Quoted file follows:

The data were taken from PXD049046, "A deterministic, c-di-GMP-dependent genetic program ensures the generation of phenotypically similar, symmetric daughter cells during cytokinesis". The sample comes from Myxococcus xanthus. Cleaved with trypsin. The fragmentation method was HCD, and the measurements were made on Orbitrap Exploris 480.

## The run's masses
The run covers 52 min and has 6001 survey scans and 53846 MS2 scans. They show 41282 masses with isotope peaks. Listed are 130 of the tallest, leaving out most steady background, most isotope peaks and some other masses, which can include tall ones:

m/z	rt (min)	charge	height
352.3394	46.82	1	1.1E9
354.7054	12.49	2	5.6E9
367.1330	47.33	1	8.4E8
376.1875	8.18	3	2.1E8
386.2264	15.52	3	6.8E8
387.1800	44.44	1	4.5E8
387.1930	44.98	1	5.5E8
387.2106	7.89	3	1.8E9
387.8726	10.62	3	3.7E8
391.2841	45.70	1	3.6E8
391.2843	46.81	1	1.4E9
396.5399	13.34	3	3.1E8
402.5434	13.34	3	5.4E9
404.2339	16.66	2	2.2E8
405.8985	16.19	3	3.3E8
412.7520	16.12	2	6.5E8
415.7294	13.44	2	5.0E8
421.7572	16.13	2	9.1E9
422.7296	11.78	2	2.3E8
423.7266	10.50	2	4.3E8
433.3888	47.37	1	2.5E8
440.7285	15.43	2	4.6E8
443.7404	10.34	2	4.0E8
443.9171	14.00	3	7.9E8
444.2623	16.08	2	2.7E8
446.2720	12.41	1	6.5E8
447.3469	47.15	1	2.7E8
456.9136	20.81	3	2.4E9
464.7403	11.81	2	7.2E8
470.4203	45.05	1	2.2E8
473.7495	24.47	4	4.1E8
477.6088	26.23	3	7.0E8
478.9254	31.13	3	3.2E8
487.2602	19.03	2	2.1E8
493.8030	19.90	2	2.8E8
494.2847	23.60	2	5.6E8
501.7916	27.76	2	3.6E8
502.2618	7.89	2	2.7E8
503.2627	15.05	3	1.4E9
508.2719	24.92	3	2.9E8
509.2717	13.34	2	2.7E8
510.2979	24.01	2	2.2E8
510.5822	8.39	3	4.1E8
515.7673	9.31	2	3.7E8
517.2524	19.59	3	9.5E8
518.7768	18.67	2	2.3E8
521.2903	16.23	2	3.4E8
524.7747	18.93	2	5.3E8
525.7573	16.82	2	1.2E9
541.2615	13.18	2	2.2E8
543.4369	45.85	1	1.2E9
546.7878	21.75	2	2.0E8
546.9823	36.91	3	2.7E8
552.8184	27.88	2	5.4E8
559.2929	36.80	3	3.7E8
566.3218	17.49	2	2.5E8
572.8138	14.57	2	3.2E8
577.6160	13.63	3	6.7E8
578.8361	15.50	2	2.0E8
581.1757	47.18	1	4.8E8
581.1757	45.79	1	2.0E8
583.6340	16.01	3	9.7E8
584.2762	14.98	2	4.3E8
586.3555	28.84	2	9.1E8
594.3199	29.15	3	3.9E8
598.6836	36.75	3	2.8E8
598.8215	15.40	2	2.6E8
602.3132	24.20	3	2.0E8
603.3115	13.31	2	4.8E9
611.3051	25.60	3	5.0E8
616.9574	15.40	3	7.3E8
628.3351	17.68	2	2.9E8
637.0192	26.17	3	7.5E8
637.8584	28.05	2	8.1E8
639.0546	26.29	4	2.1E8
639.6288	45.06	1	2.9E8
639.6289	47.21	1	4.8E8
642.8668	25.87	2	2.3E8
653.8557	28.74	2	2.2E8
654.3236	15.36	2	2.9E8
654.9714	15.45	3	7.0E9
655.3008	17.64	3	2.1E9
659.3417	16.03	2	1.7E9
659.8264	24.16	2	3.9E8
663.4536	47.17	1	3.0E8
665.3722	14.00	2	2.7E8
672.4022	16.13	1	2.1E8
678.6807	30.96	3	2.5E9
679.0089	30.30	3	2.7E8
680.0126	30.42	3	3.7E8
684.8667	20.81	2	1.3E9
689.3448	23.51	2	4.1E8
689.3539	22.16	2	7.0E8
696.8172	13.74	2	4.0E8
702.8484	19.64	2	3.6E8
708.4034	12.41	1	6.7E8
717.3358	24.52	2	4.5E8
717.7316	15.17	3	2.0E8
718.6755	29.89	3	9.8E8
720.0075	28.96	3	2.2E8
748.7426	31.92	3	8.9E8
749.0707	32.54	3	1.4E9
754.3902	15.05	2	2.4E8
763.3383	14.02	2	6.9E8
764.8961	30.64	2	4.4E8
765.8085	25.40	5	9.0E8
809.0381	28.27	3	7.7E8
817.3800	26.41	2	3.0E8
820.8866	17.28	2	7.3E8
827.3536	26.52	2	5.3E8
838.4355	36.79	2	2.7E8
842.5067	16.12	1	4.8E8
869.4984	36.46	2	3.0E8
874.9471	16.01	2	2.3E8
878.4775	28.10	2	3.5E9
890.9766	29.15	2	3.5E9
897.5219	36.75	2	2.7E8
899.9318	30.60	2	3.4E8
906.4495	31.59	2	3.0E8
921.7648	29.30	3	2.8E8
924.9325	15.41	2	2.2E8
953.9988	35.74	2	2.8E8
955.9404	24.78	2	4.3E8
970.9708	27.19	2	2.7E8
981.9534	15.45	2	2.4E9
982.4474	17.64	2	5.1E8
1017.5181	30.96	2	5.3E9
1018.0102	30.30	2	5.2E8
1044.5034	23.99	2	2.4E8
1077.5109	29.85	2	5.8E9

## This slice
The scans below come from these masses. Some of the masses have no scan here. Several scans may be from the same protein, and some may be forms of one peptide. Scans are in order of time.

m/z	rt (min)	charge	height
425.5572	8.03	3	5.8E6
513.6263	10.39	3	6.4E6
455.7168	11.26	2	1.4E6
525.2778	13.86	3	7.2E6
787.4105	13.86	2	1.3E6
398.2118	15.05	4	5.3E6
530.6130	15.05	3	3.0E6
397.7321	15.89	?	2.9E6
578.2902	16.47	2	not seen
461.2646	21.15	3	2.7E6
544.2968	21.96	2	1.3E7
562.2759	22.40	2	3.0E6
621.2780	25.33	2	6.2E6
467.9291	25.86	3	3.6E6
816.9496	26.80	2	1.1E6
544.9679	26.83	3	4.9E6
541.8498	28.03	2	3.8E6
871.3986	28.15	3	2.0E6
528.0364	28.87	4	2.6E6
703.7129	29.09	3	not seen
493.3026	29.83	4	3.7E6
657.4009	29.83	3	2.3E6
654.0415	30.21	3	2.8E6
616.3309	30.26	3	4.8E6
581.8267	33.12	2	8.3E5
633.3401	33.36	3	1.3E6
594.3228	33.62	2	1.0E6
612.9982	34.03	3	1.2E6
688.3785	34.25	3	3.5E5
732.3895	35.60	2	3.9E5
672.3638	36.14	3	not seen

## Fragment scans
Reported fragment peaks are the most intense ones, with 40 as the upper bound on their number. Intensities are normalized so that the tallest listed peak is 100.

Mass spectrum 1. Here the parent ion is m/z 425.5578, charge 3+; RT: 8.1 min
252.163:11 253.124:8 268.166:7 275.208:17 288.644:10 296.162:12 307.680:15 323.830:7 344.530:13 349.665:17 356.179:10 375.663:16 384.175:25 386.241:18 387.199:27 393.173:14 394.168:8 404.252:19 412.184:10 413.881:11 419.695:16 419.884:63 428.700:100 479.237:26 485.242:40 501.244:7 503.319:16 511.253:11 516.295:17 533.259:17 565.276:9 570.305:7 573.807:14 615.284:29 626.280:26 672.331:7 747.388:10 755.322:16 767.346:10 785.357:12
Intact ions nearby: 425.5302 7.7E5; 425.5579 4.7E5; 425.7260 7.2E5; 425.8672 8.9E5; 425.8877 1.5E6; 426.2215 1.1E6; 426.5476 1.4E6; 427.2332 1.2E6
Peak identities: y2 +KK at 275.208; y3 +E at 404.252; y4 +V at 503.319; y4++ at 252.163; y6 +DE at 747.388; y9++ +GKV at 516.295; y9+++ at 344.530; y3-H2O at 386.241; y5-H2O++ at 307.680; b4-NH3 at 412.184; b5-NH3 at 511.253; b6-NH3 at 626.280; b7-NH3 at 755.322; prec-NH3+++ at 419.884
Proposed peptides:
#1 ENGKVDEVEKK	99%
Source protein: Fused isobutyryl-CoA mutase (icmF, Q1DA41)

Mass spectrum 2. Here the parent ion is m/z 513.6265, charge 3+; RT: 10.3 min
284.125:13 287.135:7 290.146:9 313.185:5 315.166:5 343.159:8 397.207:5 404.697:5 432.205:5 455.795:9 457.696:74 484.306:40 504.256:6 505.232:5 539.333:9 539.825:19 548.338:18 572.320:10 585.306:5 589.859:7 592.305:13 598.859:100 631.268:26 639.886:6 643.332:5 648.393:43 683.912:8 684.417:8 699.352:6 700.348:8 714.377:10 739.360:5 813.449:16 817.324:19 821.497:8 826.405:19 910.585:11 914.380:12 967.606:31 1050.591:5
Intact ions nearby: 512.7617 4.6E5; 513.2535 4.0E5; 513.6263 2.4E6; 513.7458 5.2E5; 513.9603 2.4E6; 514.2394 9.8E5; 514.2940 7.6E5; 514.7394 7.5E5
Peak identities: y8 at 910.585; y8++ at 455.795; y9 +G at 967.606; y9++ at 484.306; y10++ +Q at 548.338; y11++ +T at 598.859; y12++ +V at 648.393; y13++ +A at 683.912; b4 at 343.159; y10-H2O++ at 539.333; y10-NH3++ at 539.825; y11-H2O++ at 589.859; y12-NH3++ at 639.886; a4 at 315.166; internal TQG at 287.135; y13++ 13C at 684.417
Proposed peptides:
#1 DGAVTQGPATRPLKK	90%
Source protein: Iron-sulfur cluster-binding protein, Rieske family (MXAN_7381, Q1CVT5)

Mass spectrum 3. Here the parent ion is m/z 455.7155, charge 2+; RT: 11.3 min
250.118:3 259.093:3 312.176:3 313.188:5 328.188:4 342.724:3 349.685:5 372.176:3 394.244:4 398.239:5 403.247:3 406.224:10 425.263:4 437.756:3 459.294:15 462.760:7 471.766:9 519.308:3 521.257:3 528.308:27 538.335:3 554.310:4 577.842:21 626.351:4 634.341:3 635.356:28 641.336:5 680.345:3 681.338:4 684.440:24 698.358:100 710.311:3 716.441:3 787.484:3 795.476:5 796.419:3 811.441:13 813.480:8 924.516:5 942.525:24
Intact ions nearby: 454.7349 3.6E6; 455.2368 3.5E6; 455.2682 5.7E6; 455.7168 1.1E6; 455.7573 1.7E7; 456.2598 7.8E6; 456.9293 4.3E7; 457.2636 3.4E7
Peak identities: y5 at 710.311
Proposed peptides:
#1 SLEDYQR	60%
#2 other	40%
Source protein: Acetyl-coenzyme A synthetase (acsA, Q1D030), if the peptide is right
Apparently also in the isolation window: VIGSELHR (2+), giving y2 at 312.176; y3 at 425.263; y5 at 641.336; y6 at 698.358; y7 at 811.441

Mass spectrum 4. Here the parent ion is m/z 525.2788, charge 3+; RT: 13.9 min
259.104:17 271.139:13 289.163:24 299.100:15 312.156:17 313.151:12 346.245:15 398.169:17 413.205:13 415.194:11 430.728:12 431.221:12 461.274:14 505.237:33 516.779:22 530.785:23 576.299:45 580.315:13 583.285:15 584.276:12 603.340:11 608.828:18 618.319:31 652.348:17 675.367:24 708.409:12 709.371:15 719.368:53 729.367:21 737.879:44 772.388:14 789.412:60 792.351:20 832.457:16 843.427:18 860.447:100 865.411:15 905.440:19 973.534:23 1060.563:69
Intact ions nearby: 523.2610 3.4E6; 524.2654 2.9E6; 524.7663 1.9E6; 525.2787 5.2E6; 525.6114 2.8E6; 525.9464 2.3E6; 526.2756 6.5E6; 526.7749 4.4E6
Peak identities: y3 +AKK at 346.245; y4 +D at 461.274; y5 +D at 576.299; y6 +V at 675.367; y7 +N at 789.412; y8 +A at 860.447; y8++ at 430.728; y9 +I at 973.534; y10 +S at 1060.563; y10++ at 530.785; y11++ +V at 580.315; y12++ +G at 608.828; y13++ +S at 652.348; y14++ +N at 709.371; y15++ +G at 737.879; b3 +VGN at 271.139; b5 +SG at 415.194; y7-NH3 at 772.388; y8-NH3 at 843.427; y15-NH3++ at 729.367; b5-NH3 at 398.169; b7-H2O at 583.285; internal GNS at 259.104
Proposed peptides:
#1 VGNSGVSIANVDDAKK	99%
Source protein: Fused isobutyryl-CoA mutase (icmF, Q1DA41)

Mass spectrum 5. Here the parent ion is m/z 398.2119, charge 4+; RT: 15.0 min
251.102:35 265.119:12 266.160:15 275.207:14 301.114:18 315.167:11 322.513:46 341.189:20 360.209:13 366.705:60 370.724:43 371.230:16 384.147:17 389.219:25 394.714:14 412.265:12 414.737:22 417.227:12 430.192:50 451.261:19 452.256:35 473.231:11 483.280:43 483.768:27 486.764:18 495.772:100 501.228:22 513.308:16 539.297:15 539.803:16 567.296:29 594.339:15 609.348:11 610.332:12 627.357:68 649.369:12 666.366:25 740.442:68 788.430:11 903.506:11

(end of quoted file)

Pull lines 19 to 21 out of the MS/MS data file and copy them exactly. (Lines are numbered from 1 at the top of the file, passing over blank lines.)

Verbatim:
405.8985	16.19	3	3.3E8
412.7520	16.12	2	6.5E8
415.7294	13.44	2	5.0E8